Tragedy invaded Poonam Doiphode's life when a water pipeline burst in Mumbai.
Text, photographs, video: Hitesh Harisinghani/Rediff.com
When it rains in Mumbai, the July 26, 2005 floods are never far away from Mumbaikars' minds.
But then, the rains have barely drenched Mumbai after a dry June.
Then, a water pipeline burst.
And Behrampada, the poor cousin of the glittering Bandra West -- where fancy stores, popular restaurants and luxury apartments rubbed shoulders -- swirled under a forceful rush of water.
By the time I reached the western Mumbai suburb, the water had receded.
It left behind grim faces, mangled homes, damaged streets and a destroyed madrasa.
BrihanMumbai Municipal Corporation officials and the city police were at work, attempting to restore some kind of order.
The unexpected surge of water destroyed Poonam Doiphode's world.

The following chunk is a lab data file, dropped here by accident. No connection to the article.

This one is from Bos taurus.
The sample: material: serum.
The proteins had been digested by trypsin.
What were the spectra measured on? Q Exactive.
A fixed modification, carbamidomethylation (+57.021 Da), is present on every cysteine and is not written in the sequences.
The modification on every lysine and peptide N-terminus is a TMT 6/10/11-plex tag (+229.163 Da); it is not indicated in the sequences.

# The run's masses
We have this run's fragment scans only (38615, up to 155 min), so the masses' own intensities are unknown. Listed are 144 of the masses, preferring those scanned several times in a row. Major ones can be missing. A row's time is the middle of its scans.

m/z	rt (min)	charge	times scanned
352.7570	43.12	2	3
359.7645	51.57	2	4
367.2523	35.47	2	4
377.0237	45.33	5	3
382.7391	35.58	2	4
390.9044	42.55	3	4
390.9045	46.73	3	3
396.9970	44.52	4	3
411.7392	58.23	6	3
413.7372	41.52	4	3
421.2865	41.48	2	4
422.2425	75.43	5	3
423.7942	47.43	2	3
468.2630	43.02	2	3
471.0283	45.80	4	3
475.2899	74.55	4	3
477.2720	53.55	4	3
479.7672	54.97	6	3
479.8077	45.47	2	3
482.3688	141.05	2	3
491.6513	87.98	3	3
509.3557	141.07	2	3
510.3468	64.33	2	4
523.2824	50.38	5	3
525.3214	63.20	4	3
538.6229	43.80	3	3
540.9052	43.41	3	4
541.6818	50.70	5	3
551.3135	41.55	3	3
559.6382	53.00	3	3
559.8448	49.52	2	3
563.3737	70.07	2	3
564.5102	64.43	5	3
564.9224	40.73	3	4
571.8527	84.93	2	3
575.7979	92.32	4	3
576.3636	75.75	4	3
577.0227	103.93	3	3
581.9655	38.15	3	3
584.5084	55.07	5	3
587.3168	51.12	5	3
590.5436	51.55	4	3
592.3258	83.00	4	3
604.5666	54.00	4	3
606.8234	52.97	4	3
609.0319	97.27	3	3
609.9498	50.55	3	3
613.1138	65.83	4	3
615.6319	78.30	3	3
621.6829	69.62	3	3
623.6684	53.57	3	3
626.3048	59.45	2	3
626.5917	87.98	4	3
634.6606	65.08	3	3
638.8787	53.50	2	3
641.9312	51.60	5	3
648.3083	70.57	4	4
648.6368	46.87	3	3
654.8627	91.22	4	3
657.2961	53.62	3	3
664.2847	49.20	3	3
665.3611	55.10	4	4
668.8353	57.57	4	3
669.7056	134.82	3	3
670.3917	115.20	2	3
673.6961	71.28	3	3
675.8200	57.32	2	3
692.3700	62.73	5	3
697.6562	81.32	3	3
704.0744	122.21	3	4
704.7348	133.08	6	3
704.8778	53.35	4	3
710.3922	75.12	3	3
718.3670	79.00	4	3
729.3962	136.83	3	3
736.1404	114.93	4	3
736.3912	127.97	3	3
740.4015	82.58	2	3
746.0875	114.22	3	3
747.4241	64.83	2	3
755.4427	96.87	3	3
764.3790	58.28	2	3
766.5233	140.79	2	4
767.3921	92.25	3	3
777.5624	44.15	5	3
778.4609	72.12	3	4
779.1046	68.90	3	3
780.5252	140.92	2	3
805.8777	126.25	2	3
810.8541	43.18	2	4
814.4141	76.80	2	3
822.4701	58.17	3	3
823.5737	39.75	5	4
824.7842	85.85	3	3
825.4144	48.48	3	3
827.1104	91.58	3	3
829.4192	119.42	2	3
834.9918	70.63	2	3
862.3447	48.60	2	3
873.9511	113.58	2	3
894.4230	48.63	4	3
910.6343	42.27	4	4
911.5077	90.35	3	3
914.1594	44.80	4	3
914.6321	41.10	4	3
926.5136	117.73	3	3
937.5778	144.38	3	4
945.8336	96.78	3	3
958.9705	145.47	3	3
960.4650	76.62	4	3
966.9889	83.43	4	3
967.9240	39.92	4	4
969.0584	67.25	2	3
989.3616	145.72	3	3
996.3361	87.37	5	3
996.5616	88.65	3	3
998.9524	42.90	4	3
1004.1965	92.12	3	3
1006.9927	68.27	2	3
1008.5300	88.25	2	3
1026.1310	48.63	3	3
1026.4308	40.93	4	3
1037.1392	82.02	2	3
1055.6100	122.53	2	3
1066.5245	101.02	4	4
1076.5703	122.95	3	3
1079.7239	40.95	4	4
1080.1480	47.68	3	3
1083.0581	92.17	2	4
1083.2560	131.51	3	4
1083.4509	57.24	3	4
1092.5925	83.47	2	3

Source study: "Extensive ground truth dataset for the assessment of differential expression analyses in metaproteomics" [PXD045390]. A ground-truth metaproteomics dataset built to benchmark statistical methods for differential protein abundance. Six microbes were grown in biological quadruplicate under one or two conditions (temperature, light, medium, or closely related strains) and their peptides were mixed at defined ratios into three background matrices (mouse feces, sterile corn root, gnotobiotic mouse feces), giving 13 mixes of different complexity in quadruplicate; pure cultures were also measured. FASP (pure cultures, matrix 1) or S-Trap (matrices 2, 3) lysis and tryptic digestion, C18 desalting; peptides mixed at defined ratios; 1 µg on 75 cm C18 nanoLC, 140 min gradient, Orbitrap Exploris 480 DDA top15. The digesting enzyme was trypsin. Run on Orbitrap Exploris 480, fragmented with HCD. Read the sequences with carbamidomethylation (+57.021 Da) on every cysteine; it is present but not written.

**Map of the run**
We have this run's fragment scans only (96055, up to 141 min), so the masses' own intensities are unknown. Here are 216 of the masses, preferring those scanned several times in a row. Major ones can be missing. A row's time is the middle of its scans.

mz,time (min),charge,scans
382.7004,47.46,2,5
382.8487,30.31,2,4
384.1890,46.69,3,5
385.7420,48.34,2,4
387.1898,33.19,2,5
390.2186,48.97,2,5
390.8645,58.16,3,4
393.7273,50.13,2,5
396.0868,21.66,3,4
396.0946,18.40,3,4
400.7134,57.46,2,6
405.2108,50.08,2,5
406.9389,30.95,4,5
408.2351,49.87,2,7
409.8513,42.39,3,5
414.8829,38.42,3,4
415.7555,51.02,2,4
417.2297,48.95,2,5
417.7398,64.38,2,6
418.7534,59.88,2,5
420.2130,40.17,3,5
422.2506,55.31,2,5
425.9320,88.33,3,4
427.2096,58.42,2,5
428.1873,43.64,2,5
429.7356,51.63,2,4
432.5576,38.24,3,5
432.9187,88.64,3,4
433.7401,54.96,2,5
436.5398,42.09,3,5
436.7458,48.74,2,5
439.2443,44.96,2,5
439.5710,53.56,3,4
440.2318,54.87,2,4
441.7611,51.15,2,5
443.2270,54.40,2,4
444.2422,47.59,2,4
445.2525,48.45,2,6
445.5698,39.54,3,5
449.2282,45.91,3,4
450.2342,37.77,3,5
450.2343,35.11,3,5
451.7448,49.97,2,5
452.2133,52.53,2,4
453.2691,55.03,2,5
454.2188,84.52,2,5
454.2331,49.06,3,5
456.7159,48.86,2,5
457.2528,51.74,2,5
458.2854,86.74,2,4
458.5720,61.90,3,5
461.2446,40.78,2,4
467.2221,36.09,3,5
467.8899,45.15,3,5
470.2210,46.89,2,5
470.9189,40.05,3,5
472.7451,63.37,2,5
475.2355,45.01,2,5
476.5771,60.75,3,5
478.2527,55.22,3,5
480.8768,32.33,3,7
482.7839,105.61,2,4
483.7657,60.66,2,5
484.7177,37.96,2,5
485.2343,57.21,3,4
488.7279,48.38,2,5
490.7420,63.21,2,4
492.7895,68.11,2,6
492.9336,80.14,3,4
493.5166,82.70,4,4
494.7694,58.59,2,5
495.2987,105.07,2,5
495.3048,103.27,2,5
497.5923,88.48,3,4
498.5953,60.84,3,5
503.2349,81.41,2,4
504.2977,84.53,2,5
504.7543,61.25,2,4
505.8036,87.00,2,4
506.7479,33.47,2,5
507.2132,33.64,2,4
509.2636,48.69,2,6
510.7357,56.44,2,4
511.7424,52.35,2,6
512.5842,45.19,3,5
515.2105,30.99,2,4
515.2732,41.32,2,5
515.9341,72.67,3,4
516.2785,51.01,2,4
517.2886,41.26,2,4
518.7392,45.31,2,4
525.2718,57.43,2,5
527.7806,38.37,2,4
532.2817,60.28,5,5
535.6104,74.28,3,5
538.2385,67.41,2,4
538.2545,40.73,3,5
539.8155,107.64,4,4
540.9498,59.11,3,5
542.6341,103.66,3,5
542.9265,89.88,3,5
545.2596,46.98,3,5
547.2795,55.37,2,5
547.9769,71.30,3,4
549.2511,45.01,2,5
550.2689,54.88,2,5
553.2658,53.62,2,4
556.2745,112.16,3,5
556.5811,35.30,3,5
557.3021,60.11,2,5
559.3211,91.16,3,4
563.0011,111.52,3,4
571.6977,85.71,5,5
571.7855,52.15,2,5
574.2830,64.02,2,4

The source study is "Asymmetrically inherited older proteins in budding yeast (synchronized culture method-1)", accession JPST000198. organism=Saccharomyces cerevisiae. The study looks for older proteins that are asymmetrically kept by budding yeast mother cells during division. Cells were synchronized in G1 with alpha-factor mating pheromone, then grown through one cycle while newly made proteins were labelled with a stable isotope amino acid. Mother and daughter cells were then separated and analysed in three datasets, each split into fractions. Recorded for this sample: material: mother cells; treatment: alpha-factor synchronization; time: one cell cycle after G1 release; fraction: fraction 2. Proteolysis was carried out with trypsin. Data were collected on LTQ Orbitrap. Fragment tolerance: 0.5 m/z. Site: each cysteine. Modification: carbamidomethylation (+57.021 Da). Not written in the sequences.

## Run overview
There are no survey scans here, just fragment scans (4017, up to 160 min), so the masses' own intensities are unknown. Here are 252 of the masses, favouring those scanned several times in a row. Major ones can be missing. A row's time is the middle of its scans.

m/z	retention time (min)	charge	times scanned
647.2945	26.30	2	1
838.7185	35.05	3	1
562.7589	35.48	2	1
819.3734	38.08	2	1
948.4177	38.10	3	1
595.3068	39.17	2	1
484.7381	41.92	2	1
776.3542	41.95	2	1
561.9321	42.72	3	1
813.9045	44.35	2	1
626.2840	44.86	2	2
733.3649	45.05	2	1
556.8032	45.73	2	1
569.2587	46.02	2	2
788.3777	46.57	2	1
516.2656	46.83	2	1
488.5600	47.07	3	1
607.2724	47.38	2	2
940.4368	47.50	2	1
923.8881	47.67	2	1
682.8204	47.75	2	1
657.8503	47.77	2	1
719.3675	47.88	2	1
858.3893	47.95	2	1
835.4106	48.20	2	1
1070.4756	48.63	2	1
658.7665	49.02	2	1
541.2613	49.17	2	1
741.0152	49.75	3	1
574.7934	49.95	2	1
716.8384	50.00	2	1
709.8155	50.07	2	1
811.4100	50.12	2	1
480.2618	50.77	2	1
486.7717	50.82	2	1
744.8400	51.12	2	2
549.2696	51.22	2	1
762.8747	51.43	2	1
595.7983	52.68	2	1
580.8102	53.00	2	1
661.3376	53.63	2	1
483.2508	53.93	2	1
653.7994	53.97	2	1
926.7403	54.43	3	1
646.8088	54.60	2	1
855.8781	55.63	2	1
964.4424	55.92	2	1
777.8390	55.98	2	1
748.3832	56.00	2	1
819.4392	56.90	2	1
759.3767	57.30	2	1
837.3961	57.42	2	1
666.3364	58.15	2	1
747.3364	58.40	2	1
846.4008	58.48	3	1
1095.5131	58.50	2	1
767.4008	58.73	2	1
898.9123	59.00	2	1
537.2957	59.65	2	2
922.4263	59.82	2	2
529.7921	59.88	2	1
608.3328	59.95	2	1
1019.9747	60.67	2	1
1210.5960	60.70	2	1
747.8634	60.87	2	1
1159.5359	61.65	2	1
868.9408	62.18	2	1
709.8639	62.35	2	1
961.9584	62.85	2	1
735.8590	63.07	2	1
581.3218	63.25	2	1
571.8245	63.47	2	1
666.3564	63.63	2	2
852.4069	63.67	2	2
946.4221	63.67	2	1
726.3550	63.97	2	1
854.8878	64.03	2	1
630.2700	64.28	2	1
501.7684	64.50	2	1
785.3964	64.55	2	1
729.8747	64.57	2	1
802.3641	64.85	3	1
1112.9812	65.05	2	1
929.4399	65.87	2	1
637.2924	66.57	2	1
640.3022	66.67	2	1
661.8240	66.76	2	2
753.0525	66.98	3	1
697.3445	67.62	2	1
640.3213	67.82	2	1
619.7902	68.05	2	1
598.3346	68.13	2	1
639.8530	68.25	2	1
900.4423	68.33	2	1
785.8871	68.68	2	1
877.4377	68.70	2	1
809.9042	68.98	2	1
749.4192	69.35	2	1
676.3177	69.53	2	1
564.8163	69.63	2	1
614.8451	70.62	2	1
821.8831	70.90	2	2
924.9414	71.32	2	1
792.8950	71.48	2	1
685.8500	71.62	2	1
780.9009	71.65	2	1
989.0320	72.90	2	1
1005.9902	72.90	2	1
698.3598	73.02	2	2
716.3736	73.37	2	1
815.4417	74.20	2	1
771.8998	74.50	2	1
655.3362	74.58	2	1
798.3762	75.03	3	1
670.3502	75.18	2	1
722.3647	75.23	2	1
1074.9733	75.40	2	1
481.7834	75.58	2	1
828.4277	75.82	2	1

Two of her four children, nine-year-old Priya and eight-month old Bhavesh, were swept away by the water and lost their lives.
As her neighbours closed around in support, they did not hide their anger at the destruction that had been caused.
Syed Usman Abdul Jabbar, a businessman who stays in Behrampada with his family, lost almost everything. The force of the water destroyed one of the walls of his home.
"I have lost my money and the ration for the month. I don't know how and when things will get back to normal."
One resident, who has also been rendered homeless, added, "It's good it isn't raining today; our miseries would have doubled by now."